If you hire any contractors to perform labour-intensive work, please consider this case in which an employer has been ordered to pay more than $139,000 to a friend and former employee for 425 days’ unpaid annual leave and entitlements stretching back 21 years.

Federal Circuit Court Judge Norah Hartnett found cabinet-maker Garo Balemian was not an independent contractor as employer, Mobilia Manufacturing Pty Ltd, claimed. Mobilia cited Balemian’s fortnightly GST-inclusive invoices for work dating back to 1994 to support its claim.Gavel and books

Judge Hartnett found that the accumulation of detail showed the employer had the power “at all times” to direct Balemian “as to what work was to be performed, how it was to be performed and generally when it was to be performed”.

She ruled that therefore Balemian was “at all material times” an employee, and that Mobilia had “misrepresented” the true nature of the employment relationship.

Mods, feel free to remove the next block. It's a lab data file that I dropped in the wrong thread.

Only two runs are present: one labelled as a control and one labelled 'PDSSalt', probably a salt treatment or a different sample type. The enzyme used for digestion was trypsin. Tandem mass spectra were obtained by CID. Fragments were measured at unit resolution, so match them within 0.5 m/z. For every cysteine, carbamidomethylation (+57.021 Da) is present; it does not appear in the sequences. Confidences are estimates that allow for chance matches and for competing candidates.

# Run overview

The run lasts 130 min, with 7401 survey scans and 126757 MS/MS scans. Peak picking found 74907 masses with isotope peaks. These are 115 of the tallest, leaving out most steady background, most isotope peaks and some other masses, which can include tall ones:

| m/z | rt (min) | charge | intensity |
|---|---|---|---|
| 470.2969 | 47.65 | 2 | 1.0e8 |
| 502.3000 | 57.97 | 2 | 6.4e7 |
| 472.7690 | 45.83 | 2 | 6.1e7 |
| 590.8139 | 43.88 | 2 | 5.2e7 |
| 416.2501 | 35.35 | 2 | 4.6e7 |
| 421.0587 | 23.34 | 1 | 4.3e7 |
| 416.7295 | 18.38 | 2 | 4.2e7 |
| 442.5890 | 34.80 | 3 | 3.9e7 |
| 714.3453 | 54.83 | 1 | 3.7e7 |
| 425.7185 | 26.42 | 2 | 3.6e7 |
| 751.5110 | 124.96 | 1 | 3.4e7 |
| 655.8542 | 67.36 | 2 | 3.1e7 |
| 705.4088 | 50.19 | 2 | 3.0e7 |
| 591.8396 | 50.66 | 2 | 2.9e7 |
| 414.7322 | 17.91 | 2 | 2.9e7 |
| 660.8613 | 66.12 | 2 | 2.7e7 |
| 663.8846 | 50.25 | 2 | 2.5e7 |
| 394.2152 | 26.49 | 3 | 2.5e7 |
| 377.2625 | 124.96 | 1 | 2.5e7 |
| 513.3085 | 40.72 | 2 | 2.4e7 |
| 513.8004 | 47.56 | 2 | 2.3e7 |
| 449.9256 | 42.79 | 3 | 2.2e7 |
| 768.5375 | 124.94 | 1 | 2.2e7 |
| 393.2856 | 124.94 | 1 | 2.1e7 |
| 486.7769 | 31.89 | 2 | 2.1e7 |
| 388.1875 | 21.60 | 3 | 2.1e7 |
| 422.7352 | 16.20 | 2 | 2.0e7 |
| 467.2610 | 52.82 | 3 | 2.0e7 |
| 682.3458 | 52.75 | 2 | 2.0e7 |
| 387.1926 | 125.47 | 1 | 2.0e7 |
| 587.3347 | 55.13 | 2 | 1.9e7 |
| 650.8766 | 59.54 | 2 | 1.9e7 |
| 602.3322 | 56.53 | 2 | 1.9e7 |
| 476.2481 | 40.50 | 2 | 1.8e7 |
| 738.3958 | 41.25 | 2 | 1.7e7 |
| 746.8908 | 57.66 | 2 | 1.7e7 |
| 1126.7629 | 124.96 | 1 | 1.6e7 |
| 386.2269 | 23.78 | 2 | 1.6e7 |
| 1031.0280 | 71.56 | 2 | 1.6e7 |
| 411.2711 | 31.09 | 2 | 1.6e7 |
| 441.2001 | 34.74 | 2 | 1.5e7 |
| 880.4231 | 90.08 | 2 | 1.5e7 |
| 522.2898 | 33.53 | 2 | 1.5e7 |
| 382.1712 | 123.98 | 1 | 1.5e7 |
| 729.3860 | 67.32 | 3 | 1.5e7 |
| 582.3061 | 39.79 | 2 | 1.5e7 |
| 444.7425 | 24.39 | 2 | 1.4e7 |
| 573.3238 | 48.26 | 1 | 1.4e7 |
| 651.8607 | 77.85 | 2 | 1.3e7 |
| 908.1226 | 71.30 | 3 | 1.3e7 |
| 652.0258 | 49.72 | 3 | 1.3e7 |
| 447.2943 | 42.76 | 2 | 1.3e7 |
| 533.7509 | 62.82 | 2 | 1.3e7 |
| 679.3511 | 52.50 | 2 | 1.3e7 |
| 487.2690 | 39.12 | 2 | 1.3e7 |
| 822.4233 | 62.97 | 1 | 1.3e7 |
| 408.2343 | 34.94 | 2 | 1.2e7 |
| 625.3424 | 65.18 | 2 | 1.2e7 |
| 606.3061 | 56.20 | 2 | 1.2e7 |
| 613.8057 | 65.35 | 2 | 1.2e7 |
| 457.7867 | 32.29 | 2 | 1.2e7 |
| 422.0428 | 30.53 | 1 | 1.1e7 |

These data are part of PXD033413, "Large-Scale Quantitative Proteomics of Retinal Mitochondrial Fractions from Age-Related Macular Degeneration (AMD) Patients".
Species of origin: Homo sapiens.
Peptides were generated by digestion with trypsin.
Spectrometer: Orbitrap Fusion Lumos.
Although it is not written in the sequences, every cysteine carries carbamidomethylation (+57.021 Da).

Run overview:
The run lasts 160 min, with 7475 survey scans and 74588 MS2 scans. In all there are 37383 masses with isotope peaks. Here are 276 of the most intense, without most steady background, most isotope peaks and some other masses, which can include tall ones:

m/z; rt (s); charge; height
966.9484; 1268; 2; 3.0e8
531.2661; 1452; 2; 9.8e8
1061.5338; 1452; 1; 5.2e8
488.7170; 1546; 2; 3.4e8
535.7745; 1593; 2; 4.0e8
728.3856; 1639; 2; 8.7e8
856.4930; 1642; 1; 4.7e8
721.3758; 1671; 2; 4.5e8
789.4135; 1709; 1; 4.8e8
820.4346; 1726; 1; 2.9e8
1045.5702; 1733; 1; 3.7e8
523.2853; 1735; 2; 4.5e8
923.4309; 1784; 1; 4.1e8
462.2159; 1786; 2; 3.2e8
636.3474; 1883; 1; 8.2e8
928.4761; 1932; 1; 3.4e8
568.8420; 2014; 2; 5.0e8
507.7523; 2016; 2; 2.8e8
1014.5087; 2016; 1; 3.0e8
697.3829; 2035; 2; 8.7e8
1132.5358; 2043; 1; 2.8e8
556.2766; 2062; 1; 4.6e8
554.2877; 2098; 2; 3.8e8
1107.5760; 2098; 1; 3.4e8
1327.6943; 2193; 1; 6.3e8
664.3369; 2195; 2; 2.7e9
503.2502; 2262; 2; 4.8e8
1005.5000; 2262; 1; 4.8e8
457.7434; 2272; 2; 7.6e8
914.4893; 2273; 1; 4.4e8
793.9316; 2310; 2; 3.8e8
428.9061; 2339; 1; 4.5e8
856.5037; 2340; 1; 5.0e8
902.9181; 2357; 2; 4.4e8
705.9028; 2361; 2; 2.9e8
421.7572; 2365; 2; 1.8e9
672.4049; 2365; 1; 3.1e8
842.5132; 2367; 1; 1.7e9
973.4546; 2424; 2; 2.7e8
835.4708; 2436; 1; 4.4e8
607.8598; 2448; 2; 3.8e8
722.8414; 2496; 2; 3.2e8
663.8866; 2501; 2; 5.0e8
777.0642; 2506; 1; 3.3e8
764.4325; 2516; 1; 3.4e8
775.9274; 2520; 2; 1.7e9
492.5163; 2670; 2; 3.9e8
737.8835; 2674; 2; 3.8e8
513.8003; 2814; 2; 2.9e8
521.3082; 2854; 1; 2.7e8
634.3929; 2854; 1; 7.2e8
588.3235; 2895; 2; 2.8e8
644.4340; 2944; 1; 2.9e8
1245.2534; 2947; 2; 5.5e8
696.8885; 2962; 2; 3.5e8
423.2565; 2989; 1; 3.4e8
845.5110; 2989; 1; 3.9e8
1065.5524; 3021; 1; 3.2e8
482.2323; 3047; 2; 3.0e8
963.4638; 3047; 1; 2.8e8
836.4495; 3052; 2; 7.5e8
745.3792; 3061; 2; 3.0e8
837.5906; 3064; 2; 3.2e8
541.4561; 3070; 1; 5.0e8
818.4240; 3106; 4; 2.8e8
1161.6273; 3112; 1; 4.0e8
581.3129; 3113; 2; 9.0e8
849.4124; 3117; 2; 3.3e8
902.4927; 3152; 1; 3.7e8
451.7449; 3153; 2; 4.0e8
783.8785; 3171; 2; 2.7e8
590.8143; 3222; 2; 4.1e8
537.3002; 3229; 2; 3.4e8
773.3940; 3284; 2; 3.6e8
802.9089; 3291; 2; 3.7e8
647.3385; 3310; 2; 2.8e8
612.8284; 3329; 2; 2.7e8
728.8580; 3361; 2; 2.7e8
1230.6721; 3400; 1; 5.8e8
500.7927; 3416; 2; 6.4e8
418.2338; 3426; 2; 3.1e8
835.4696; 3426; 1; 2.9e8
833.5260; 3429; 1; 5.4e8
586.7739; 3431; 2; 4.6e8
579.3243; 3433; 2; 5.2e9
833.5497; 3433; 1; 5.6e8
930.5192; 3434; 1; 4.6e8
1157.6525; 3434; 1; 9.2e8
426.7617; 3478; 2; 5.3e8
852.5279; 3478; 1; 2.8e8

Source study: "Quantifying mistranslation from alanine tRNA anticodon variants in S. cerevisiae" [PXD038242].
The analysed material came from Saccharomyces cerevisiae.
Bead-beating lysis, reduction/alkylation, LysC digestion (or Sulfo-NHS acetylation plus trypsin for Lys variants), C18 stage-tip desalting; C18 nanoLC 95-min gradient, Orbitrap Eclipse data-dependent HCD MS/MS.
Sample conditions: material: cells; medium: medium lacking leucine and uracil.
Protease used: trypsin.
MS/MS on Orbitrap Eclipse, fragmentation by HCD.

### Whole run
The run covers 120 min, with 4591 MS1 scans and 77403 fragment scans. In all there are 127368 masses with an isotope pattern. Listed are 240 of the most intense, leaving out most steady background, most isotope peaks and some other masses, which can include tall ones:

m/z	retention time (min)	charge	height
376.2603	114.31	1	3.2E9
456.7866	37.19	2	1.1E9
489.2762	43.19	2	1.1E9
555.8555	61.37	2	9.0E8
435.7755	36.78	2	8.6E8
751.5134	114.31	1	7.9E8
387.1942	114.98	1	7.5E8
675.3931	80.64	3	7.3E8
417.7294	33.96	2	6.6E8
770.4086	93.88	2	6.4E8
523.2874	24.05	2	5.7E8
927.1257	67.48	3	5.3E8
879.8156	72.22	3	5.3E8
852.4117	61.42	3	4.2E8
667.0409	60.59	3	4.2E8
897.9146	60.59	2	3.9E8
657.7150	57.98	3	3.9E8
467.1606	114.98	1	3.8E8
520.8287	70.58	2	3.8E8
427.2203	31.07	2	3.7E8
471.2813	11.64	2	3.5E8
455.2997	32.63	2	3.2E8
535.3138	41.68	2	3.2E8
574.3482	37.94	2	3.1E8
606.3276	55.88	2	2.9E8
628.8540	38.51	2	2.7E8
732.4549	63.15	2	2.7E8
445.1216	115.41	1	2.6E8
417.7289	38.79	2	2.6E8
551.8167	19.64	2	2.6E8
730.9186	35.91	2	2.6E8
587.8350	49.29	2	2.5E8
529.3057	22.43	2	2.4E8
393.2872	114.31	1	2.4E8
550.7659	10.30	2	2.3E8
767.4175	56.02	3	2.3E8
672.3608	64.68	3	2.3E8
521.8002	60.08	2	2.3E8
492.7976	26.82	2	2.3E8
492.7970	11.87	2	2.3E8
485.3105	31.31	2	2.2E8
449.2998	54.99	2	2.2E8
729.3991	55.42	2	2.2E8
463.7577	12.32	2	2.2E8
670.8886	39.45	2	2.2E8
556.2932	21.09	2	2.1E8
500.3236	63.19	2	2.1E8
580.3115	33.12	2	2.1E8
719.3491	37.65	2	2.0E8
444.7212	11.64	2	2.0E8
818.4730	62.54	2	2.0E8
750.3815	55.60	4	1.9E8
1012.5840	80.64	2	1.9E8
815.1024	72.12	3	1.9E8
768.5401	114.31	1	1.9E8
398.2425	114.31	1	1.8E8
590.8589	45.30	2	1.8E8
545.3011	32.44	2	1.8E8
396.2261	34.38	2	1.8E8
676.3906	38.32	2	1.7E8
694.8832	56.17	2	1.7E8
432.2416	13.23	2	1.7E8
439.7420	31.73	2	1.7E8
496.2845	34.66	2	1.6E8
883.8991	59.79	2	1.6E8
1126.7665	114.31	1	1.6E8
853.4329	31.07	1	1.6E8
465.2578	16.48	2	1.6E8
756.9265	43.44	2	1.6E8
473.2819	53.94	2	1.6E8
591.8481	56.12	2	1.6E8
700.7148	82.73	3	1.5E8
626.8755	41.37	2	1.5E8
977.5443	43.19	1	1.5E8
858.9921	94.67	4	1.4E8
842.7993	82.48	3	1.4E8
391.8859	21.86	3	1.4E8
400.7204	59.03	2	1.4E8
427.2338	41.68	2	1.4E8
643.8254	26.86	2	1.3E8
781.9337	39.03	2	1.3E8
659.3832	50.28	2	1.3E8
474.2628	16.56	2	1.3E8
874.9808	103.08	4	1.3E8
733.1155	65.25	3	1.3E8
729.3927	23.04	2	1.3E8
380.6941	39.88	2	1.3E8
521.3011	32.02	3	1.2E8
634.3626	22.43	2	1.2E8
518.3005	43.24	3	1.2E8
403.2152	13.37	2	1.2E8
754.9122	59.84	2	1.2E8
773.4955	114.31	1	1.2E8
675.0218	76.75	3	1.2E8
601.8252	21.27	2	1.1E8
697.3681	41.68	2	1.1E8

Balemian had received no annual leave, personal leave or long service leave entitlements during his working relationship with Bahar’s two companies, nor did they pay him for public holidays and overtime.

The court found Balemian was owed 425 days’ unpaid annual leave, and ordered he be paid $67,830, plus $17,020 for long service leave, plus accumulated pre-judgment interest of $12,206.

The Judge fined Mobilia $35,700, and Bahar $7,140, with both sums to be paid to Balemian.

The court awarded Balemian $139,896 in total.

(Balemian v Mobilia Manufacturing Pty Ltd & Anor (No.2) [2017], FCCA 2566, 26/10/17)